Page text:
Banks Facing Lawsuits Over Bailout Money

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Congress have authorized multiple bailout funds under the Payment Protection Program (PPP) for many private businesses affected by the sudden shutdowns as a result of the COVID-19 virus. However, it seems that most of that money has gone to companies that did not really need the money, resulting in the fund running out before small businesses could receive it.

Banking corporations such as JP Morgan Chase and Wells Fargo pushed their higher valued clients towards the top of the order for the PPP instead of doing first come first serve which is what the government mandated. The program, which was enacted last month as part of a $2.2 trillion relief package in response to the outbreak, offered loans of as much as $10 million that are guaranteed by the SBA and disbursed by lenders to small businesses. The loans convert to grants if proceeds are used to keep workers on the payroll and cover rent and other approved expenses for about two months, a short-term stopgap designed to help businesses get by until the economy reopens. The push meant the clients that didn’t need the bailout got the money over the smaller companies that desperately needed to stay afloat. This resulted in several lawsuits being filed in Los Angeles to seek the return of these loans. [1]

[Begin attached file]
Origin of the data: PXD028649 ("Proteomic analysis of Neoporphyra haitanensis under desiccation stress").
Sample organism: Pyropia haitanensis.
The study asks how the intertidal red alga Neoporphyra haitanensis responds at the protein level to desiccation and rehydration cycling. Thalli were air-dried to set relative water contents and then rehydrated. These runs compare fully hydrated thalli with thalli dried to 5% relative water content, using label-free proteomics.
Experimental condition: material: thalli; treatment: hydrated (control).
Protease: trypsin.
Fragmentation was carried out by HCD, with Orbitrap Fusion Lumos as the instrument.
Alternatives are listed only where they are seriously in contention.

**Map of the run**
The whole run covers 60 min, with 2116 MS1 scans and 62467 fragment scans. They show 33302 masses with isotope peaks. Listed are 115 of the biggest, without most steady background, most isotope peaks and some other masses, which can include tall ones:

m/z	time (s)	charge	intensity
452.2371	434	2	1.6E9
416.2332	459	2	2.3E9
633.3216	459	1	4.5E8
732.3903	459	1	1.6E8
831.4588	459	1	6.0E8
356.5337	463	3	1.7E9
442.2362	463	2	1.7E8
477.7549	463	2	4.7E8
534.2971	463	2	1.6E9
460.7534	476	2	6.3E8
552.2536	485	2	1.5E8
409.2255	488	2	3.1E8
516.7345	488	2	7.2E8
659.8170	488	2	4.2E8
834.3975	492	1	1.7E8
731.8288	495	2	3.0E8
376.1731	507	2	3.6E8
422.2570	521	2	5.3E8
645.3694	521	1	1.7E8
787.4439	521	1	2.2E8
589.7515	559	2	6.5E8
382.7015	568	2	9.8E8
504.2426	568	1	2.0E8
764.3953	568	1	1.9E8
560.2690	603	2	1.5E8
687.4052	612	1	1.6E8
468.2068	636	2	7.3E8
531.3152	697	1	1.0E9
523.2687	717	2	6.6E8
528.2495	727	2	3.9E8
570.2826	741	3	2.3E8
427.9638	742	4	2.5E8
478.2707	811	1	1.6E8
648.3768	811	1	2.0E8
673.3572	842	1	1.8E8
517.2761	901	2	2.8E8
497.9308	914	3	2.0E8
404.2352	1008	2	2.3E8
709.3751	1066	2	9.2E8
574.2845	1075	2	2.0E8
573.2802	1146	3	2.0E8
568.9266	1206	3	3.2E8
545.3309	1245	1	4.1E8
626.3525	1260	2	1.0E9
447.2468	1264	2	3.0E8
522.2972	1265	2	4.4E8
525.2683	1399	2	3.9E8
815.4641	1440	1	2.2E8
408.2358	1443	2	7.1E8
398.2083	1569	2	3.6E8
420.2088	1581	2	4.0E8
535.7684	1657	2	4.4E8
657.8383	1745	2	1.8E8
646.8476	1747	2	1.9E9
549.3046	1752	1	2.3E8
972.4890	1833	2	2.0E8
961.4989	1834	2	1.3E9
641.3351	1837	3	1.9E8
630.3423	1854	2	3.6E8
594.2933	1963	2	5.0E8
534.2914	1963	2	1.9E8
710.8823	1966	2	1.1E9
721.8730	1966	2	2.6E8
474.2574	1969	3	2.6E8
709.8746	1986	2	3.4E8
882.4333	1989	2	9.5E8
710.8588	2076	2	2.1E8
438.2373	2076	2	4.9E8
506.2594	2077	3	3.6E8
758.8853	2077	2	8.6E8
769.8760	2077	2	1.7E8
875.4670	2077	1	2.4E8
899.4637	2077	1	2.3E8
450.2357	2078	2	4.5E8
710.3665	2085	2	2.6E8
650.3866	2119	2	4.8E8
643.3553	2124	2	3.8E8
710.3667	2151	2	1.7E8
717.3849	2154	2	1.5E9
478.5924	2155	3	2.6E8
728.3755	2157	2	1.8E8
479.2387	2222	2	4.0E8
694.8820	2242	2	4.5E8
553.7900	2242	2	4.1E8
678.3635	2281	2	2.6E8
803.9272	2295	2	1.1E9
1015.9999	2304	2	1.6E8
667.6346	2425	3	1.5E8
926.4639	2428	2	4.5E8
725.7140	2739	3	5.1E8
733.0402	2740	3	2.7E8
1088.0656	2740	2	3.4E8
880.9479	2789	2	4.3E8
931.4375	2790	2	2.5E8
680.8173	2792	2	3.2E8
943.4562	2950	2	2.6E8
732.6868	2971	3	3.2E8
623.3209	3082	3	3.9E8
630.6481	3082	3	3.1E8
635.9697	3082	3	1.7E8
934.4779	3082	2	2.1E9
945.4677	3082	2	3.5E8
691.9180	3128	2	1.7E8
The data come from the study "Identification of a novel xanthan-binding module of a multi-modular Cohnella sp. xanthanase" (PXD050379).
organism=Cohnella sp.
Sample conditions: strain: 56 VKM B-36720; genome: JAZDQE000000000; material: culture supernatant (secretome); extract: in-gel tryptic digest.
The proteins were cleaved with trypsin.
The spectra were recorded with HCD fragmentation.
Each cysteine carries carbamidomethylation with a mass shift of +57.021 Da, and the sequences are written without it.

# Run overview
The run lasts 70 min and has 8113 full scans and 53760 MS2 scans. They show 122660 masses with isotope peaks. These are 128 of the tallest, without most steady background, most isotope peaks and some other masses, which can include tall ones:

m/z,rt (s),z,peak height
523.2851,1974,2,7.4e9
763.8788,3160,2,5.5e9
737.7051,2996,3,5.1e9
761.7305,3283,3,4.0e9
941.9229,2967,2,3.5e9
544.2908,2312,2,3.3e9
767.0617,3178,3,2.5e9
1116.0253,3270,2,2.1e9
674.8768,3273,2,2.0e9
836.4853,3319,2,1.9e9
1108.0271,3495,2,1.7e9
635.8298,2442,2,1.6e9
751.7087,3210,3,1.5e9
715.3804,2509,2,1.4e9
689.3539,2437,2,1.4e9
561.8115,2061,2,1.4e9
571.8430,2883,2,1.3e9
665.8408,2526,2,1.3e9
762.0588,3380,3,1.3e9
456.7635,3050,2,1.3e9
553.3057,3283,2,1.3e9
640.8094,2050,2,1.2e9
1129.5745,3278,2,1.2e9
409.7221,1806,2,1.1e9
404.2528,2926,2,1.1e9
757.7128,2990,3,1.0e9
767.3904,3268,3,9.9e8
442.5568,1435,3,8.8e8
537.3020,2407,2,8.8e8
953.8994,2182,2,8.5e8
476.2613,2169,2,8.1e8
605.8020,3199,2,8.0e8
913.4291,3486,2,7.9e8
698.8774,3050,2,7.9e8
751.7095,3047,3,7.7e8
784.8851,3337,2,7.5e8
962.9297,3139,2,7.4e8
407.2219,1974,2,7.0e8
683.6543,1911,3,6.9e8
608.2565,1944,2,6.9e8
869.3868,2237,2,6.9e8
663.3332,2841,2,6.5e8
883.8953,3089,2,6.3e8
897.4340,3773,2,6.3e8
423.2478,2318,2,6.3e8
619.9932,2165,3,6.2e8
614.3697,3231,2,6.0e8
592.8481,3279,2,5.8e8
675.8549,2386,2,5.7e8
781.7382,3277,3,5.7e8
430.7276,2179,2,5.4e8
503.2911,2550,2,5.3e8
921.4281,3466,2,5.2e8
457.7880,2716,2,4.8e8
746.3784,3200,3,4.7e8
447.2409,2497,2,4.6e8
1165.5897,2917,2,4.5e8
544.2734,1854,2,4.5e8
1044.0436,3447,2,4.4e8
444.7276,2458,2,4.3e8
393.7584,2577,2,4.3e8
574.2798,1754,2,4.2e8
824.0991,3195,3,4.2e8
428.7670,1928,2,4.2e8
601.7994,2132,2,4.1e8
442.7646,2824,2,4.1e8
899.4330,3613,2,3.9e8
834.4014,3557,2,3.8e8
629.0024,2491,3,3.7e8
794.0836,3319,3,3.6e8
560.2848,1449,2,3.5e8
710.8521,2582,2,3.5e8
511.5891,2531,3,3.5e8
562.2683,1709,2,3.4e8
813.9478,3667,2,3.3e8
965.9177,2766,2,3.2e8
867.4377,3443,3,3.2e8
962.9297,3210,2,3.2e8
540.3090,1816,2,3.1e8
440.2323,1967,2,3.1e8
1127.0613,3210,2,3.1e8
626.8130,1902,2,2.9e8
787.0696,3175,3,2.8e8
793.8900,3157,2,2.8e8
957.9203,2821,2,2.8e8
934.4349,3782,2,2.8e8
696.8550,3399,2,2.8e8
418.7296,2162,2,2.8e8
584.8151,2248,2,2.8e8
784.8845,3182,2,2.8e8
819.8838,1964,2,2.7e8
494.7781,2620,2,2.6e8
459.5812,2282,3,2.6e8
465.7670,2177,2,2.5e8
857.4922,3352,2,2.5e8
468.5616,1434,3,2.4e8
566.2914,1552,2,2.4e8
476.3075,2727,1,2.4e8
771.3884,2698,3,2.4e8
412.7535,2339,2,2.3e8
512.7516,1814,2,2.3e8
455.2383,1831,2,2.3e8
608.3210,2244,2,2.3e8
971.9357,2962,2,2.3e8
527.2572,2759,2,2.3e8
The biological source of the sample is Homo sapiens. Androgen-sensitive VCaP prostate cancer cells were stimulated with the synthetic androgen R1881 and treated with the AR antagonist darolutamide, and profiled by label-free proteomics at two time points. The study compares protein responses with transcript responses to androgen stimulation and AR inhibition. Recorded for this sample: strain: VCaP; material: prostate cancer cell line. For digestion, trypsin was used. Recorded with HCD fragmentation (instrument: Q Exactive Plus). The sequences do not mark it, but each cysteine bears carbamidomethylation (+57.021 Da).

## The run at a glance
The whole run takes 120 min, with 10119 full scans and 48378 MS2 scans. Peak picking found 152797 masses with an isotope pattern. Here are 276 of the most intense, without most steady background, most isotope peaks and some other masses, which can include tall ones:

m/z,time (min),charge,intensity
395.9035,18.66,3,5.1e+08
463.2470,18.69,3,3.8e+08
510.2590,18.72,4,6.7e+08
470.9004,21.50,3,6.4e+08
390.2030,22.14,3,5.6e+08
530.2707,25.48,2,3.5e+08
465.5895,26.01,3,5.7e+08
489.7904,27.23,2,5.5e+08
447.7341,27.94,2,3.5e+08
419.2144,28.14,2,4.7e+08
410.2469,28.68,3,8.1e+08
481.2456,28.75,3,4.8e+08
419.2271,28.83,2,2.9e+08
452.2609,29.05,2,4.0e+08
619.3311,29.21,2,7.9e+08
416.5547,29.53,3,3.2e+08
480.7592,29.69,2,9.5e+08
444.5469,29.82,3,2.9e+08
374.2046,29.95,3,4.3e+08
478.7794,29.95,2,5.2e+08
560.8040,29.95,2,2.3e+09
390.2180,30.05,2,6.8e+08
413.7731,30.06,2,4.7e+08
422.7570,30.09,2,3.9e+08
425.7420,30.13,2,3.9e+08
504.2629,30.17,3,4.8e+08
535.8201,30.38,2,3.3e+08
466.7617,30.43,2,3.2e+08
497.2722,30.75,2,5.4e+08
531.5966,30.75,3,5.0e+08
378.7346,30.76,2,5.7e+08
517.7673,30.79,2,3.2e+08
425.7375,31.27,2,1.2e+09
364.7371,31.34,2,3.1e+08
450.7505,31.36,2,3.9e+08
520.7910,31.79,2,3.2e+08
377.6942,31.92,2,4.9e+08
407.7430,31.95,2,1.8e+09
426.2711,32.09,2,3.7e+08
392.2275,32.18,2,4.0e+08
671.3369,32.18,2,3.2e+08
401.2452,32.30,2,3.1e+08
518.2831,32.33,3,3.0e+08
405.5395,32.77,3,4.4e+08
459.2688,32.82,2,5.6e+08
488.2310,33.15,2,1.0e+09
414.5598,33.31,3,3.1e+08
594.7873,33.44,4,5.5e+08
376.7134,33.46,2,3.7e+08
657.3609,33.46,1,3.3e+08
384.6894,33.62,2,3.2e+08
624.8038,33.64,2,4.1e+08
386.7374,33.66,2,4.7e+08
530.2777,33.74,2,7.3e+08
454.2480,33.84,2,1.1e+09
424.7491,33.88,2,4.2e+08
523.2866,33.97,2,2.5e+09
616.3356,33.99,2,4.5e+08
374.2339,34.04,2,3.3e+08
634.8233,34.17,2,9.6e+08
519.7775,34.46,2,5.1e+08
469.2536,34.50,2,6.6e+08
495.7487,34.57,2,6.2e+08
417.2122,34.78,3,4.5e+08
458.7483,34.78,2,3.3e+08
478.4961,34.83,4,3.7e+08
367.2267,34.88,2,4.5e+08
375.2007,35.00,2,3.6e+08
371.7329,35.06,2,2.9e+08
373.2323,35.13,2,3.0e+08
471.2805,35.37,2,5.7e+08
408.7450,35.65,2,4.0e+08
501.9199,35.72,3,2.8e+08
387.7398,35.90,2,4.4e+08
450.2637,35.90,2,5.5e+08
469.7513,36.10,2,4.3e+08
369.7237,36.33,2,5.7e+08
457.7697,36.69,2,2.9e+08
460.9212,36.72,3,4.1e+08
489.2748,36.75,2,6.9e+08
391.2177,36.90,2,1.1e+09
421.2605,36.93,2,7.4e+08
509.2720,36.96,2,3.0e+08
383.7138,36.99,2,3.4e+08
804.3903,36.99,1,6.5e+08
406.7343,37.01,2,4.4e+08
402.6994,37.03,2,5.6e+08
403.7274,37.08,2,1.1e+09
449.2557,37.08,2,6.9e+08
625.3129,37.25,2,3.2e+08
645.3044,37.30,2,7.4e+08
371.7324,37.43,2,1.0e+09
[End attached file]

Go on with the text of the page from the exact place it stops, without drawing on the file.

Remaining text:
These issues highlight that some companies might not get the loans they need based on the bank they used. If you are a business owner, check with your bank that you are signed up for the loan itself.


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